Oregon Health and Sciences University (OHSU) and the Oregon University System (OUS) have completed framing the largest construction project in Portland. The tower, called Skourtes Tower, will be a 12-story office building at the OHSU/OUS Collaborative Life Sciences Building in South Waterfront. The contractor for the project is J.E. Dunn Construction. “J.E. Dunn Construction previously topped off the podium section of the project in September,” according to the Portland Business Journal.
The Collaborative Life Sciences Building, located on the Schnitzer Campus in South Waterfront, cost about $295 million. The building is 480,000 square feet. It will allow OHSU, OUS, and Portland State University (PSU) to expand the number of doctors, dentists, and researchers who graduate from Oregon institutions.
The project is located at 2750 S.W. Moody Avenue in Portland’s South Waterfront. The partners collectively broke ground on the project mid 2011, and they will begin opening the building in phases in late 2013. The building will eventually serve about 1,600 students annually.
The building was designed to LEED Platinum levels by SERA Architects and CO Architects, and the 20-acre site was donated to OHSU in 2004 by Schnitzer Investment Co. The project has also received funding from state bonds ($110 million), OHSU ($92 million), Trimet ($10 million), and contributions ($83 million). The lead gift was contributed by Bonnie and Gene Skourtes, who gave $10 million to make the building the new home of OHSU’s dental program. ODS Health Plan Inc. contributed $5 million to the dental school for the project.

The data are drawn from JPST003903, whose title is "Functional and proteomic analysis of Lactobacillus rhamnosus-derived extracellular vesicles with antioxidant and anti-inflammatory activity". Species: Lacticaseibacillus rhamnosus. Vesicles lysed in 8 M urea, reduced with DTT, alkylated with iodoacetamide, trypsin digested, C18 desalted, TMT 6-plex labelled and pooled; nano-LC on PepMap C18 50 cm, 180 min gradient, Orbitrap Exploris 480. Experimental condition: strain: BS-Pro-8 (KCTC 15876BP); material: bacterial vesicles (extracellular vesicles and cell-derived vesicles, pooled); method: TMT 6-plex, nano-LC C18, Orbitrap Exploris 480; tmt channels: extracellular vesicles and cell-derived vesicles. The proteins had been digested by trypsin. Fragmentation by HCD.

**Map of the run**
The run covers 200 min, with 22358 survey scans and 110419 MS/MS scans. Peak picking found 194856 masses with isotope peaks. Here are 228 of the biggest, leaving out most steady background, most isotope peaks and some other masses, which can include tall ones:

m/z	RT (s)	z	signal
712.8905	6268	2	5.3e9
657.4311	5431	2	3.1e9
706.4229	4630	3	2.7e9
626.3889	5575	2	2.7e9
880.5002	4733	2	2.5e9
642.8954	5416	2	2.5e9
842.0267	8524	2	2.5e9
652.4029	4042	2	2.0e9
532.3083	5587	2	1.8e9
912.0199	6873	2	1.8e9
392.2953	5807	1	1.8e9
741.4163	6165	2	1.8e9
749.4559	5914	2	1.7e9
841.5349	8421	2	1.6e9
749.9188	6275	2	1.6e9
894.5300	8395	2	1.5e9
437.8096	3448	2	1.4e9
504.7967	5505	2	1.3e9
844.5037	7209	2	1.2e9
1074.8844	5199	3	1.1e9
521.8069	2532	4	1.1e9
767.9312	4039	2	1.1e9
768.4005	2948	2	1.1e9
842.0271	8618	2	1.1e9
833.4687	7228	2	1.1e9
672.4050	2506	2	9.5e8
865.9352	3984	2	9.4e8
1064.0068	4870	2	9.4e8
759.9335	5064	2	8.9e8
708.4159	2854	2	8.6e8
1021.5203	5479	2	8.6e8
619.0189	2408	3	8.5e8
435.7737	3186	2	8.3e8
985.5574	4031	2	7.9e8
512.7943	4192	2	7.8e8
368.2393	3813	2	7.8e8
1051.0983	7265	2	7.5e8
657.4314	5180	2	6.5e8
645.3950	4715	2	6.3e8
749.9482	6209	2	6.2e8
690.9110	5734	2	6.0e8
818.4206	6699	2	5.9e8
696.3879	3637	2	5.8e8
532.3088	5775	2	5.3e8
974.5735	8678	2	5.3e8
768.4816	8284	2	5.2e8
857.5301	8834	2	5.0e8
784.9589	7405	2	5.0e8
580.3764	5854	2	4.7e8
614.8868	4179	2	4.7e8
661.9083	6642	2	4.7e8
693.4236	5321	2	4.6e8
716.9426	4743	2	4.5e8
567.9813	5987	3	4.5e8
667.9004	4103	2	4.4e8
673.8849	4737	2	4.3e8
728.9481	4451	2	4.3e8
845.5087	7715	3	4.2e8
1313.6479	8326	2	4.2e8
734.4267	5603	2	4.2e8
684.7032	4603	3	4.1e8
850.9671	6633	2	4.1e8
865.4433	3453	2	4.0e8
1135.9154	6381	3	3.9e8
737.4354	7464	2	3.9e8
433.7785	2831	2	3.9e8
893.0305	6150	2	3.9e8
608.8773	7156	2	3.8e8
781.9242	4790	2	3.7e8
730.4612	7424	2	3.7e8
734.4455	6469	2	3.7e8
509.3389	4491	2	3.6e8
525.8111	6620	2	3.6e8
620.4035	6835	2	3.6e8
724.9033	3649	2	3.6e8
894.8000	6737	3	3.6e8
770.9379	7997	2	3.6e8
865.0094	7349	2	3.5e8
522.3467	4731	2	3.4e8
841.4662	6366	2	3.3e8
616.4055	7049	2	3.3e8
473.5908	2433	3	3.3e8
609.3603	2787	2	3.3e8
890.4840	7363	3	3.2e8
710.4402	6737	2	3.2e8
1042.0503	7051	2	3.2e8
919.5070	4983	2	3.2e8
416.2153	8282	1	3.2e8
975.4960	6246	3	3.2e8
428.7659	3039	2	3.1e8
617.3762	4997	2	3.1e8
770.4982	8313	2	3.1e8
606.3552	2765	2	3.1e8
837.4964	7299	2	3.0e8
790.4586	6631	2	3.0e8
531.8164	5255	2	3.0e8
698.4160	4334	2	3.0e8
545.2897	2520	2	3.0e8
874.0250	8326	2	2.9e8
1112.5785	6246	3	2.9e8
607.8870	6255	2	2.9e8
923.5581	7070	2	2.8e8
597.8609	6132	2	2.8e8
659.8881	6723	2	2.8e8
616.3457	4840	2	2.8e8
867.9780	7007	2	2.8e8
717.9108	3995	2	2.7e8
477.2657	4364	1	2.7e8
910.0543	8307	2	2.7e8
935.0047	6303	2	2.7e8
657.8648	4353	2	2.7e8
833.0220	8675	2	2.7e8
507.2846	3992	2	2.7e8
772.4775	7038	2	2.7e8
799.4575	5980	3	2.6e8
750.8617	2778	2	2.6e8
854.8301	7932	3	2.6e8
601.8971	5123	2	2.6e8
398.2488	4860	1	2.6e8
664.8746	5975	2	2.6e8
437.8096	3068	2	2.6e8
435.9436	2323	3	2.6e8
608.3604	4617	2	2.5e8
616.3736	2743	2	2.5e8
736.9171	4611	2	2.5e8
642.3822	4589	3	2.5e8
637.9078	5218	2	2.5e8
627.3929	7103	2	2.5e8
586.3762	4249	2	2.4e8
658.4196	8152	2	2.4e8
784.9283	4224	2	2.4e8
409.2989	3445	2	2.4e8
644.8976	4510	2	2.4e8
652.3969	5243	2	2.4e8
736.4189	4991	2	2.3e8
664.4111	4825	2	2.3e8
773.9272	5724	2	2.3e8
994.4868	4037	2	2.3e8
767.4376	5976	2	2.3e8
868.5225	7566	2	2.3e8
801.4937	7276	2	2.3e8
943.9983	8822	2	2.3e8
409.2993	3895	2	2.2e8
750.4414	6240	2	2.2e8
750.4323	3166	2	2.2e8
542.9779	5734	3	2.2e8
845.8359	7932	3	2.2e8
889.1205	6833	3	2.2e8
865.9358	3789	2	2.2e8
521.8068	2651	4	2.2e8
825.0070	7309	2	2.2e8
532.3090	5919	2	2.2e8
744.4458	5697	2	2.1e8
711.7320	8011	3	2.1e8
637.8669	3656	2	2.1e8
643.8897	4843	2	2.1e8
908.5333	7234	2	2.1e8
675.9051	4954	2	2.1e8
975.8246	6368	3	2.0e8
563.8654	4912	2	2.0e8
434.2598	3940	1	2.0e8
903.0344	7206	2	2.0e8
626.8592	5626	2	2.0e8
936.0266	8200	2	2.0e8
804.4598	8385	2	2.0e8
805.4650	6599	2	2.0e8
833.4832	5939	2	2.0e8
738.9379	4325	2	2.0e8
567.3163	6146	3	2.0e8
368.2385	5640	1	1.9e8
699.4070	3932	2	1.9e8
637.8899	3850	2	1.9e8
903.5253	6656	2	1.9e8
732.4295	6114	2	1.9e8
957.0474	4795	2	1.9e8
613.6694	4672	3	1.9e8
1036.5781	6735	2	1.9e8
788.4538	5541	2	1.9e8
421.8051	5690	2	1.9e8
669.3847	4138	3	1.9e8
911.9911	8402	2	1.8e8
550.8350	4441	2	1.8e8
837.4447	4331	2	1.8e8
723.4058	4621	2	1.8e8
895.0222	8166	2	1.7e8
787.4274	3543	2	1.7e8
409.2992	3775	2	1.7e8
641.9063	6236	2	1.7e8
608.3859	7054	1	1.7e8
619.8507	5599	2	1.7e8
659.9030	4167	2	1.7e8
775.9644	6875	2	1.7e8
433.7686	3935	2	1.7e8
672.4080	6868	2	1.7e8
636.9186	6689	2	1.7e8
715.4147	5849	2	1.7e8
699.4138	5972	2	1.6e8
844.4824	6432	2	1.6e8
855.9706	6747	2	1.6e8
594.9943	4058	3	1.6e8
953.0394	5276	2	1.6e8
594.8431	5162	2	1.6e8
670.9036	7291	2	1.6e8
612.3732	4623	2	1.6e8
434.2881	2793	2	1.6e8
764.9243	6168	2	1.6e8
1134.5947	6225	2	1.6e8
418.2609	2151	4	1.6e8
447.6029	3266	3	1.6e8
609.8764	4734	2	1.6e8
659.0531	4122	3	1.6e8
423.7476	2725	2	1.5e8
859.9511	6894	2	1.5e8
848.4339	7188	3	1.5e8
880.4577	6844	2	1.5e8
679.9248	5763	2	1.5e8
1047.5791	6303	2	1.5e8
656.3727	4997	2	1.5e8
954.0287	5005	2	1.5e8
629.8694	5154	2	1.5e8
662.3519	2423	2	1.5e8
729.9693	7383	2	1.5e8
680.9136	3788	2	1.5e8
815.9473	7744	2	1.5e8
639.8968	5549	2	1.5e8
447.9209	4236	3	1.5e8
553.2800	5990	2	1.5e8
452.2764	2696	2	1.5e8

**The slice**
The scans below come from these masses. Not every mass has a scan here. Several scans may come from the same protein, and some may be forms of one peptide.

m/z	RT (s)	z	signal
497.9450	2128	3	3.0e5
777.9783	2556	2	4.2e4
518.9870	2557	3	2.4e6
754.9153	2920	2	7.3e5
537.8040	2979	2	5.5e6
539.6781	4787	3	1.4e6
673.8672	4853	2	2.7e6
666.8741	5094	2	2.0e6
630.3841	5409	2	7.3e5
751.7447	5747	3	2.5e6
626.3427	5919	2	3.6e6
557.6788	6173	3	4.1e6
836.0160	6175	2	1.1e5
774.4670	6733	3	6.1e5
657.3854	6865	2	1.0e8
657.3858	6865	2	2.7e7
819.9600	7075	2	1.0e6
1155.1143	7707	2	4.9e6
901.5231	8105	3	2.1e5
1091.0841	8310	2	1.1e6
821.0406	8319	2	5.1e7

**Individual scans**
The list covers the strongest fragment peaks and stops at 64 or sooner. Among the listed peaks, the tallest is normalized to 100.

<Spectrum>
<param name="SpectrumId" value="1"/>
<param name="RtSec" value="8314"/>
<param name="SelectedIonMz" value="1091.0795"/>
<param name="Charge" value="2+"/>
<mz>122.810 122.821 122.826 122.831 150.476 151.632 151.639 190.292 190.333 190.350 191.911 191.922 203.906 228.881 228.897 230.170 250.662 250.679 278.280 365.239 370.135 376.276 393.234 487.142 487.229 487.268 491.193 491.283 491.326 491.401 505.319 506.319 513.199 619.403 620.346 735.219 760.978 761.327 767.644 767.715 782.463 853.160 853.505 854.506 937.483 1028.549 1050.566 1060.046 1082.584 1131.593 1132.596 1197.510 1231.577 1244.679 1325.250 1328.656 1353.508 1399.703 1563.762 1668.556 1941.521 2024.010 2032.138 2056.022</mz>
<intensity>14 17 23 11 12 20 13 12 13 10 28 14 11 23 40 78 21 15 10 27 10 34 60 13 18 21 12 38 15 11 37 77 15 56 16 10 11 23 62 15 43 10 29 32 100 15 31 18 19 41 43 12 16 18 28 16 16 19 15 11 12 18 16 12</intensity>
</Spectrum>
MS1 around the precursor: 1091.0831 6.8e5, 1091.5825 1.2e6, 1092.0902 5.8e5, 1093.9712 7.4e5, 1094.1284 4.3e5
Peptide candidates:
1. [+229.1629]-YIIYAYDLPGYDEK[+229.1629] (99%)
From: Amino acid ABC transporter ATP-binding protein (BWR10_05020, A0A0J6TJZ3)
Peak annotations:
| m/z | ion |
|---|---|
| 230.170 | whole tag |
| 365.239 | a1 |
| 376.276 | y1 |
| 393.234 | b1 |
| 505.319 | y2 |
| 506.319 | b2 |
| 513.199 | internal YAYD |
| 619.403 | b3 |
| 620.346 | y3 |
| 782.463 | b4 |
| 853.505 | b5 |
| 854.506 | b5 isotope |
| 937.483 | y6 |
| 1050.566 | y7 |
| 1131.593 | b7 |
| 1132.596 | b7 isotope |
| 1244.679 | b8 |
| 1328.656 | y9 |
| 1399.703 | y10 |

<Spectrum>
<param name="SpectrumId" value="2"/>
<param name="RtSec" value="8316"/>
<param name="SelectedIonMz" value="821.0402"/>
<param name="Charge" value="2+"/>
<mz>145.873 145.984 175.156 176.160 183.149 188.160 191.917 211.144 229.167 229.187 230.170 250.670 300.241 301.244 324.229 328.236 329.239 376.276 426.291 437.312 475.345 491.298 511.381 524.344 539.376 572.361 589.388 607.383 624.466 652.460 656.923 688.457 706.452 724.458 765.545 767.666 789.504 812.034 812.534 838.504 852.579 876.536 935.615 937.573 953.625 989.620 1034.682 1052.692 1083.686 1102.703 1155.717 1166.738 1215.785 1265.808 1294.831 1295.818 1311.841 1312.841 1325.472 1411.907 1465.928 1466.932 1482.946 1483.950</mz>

In October, Governor John Kitzhaber led groundbreaking festivities for the project. The building is made up of two distinct structures joined by an atrium. Skourtes Tower is a glass, box-shaped structure.
Besides dental, the rest of the building will be used for a variety of projects, mostly for OHSU. The university will be able to expand its MD program to 160 students, as opposed to 120. The OSU/OHSU Doctor of Pharmacy program will also move to the new location, which allows it to expand to accommodate class sizes of 115, as opposed to 90. PSU will host chemistry and biology courses in the building, and this will “allow Oregon’s largest public university to upgrade its undergraduate science offerings,” according to Wendy Culverwell.
This new project will provide opportunities for growth to everyone involved, and the possibilities are endless for what it can bring to the South Waterfront area. Keep an eye out for the development of this project, to be finished late 2013.